I awoke to a new report this morning Measuring and Understanding Learner Emotions: Evidence and Prospects. The report is the first paper from the Learning Analytics Community Exchange which is a 2.5 year EU funded project focused on learning analytics and data mining for educational use. I must say I was delightfully surprised to see the first output from a group using data analytics to focus on emotions! Bart Rienties and Bethany Alden Rivers from the Open University in the UK have done an excellent job of reviewing work in this important area and developing a conceptual model for its further development.
Of course I was pleased to see that they built on the now venerable Community of Inquiry model developed over 15 years ago by Randy Garrison, Walter Archer and myself. I was equally pleased to see the enhancement of our model to include Emotional Presences as first argued by my colleague and Director of our Centre for Distance Education, Marti Cleveland-Innes. Marti had asked me years ago why we didn’t include emotional presence in our original model. I rather glibly replied that the COI model was developed by 3 men from southern Alberta (Canada’s cowboy country) and that REAL men in our limited world didn’t do emotions!! More rationally, I argued that emotional presence was subsumed both theoretically and empirically by a number of the indicators of social presence that we had described in the initial model. However, these arguments didn’t preclude her continuing arguments and this paper shows she is not alone.
Rienties and Rivers add the emotional circle to our original Venn diagram as below.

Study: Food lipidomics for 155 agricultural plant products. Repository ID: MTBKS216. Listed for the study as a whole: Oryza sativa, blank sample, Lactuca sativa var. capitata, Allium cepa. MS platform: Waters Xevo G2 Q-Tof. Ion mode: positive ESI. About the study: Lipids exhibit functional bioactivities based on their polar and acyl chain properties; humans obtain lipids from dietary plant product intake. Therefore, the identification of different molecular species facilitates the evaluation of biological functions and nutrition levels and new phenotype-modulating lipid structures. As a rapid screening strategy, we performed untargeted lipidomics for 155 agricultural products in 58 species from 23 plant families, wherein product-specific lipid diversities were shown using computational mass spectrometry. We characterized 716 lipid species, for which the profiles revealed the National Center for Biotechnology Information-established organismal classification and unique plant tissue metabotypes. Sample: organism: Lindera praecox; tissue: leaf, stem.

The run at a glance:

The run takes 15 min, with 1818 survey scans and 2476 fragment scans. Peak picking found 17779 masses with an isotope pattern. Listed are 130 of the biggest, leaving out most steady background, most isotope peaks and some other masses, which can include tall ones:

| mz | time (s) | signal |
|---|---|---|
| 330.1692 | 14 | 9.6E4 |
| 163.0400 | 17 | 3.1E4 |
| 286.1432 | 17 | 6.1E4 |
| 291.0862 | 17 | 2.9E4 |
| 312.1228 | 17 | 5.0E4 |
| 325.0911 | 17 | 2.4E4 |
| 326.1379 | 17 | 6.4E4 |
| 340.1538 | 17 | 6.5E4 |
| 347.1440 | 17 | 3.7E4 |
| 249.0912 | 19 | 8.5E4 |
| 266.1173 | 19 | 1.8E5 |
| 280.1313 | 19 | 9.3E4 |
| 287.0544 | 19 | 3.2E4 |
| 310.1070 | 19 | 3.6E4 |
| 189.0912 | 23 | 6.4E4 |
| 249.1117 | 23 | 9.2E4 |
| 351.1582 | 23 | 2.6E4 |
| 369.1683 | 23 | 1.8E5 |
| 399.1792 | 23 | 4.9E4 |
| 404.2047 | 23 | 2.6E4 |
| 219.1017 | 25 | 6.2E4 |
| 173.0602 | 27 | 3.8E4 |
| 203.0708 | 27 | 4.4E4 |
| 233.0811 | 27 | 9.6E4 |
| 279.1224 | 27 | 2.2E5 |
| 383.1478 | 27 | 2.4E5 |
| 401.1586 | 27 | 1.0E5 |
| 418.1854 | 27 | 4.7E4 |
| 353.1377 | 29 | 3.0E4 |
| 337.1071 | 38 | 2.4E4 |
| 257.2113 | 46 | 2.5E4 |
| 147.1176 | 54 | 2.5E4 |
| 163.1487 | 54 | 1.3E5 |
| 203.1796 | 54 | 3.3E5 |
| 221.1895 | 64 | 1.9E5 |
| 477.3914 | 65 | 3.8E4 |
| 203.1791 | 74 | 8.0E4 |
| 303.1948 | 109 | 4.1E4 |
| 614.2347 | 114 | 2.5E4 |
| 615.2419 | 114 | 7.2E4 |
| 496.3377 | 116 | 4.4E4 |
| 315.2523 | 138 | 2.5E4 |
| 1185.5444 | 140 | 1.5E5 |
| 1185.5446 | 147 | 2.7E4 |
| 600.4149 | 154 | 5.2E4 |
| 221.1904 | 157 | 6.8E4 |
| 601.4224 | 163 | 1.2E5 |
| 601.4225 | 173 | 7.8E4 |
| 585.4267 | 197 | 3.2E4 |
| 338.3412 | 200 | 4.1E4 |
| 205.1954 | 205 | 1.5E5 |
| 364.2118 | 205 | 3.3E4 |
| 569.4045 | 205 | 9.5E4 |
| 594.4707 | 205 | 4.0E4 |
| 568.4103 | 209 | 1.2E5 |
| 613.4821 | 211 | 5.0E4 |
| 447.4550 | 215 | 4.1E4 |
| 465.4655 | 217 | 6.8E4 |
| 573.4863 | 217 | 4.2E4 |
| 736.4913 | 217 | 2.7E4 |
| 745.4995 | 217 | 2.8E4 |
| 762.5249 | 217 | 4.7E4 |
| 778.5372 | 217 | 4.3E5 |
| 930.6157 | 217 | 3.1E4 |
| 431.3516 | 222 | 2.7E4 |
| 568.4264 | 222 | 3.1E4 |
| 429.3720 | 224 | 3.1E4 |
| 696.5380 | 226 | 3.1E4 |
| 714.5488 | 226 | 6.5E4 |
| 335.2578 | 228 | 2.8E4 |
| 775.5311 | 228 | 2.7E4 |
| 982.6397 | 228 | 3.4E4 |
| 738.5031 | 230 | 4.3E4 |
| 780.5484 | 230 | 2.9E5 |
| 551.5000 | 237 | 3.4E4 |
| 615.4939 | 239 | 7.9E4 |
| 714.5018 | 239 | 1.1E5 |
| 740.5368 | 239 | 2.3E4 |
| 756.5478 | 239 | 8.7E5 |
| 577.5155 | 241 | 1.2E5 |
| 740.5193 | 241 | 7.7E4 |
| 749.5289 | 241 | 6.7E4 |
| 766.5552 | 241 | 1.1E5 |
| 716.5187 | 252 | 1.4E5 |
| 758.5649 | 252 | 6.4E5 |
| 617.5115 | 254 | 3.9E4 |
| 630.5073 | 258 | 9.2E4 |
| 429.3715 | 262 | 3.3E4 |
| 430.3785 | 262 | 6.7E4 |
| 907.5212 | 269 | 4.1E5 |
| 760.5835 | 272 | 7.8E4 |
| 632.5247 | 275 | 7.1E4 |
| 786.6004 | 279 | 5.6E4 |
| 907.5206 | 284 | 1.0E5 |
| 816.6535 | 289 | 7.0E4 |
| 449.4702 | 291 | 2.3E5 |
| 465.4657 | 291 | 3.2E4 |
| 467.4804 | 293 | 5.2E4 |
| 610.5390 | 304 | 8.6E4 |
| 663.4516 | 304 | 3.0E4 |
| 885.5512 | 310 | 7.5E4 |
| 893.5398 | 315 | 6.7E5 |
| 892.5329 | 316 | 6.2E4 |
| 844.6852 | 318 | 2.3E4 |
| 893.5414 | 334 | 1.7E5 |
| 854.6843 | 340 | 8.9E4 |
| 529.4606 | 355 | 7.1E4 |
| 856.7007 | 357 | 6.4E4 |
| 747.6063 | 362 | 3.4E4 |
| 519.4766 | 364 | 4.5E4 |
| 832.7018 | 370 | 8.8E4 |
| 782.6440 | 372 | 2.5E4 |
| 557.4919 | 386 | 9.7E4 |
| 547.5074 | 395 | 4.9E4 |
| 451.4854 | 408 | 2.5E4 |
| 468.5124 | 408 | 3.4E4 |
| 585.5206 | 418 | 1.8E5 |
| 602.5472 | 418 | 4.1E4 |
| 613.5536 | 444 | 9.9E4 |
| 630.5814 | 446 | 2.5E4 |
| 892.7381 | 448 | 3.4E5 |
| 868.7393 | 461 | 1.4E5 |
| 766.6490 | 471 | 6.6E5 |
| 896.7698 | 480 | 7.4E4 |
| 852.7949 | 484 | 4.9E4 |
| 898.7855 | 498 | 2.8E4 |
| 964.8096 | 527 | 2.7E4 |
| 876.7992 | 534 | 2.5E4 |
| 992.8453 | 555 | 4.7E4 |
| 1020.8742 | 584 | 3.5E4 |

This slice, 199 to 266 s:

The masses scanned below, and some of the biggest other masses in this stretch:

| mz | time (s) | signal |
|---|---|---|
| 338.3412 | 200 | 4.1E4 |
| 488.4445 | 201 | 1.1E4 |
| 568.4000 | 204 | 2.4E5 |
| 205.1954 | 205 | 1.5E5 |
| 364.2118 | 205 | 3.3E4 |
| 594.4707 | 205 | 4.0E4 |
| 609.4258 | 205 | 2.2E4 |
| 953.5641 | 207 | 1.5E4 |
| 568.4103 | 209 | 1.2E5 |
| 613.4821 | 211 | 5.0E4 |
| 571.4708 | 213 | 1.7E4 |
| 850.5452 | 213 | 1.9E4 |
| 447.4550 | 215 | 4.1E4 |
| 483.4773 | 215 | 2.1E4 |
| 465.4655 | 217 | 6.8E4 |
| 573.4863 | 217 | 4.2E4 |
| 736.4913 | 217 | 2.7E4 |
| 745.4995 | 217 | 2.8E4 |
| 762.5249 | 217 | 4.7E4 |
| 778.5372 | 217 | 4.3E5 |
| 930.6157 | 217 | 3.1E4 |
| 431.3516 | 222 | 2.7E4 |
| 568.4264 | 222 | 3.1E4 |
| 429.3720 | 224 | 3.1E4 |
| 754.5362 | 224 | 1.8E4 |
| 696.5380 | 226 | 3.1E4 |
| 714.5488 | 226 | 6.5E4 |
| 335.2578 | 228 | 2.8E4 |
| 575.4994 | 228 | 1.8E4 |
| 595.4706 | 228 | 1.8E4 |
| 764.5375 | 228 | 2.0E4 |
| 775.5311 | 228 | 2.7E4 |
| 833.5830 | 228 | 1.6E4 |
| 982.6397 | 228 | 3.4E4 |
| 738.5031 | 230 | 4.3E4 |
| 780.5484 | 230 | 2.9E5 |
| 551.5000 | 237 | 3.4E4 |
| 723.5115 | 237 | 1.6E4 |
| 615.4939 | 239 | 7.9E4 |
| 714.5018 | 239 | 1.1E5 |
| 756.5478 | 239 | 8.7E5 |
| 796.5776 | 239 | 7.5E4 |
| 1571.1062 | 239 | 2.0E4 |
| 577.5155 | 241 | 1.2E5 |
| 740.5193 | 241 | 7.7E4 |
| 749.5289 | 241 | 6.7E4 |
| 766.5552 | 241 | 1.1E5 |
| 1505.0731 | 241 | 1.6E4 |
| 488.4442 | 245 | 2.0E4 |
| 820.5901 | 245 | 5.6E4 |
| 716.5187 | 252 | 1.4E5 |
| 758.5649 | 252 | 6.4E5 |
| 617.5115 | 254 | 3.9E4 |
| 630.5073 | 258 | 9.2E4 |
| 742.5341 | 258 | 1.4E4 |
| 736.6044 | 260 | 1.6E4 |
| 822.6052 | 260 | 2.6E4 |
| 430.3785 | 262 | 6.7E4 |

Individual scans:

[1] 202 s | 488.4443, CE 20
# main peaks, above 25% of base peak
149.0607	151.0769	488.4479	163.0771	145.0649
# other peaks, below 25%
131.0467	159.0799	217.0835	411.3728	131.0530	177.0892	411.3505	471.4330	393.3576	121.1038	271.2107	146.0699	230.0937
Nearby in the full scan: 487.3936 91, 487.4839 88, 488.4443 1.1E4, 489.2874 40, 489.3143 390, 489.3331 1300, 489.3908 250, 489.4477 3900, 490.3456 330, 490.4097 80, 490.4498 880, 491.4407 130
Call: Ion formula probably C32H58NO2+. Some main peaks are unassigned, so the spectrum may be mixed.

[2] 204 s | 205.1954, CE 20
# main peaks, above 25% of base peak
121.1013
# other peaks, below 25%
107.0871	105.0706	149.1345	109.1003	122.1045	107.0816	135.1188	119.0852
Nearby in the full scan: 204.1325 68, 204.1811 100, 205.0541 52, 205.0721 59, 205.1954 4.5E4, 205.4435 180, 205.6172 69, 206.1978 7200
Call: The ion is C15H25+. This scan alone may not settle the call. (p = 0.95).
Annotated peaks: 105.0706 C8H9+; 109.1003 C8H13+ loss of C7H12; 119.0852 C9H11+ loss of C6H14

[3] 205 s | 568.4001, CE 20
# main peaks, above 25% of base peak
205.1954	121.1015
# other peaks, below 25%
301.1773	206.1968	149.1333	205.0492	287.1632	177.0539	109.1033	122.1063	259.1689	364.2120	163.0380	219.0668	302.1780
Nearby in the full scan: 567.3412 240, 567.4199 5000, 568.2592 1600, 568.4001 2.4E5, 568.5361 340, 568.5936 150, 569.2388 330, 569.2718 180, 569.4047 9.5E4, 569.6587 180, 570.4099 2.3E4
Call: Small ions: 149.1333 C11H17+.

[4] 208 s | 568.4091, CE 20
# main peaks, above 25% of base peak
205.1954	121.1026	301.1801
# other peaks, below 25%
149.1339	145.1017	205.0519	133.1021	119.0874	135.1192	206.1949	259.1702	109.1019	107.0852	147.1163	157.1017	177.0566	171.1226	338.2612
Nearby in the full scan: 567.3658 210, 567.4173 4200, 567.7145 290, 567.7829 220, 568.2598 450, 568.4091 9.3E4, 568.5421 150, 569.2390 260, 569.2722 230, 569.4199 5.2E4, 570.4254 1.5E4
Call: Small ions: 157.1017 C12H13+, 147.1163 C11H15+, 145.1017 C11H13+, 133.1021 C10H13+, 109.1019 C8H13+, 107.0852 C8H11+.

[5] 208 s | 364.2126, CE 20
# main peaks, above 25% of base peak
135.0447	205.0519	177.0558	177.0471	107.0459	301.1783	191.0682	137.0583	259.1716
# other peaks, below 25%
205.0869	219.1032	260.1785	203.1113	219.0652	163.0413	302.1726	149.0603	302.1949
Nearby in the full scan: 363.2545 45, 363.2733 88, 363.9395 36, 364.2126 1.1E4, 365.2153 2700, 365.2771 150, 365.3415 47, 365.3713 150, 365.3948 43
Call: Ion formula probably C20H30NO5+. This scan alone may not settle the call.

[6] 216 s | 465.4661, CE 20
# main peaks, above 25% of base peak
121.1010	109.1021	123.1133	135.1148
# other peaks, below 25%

The 28 page report then goes on to briefly review types of research techniques that have been used to define and measure emotional presence. The same challenge we undertook using transcript analysis of educational computer conferences to validate the original model. The research methods covered include three established research methodologies:
- content analysis
- natural language processing
- identification of behavioural indicators
and four others that the authors describe as using “new data” as opposed to “existing data”. I can’t really understand the difference either conceptually or methodologically, except I guess to suggest that the later methods require generation of original data for research purposes.
- quantitative instruments
- offline interviews and purposeful online conversations
- wellbeing word clouds
- intelligent tutoring systems
In any case the paper reviews and provides nice table summaries of studies done using each method.
This work is a treasure trove for researchers looking for both new methods and an expanded (yet time proven) conceptual model to guide research in online and blended learning.
One of the values of the original COI model was its simplicity. Peter Shea and his colleagues have argued for a “Learning presence” which takes into account the learners self-efficacy, confidence and capability to learn. While not denying the value of “learner presence” it takes the model into psychological realms that our more sociological orientation had avoided in the initial formation. Adding any additional presences, adds complexity and besides the aesthetic value of a simpler, three circle Venn diagram, Occam’s Razor calls for simplicity of explanation whenever possible. So can learning in educational contexts be adequately described and measures without reference to emotions? I think it can, but this review convinced me that something is lost when the emotional aspect of human experience in education is ignored.
Given the application of the model to formal education, I was surprised to not see a bit more emphasis on teacher emotion. I know from my own experience, the emotional challenges that I deal with when teaching either online or in a classroom.In any case, this review is not the last word, but a great starting point for further research in “emotional presence”.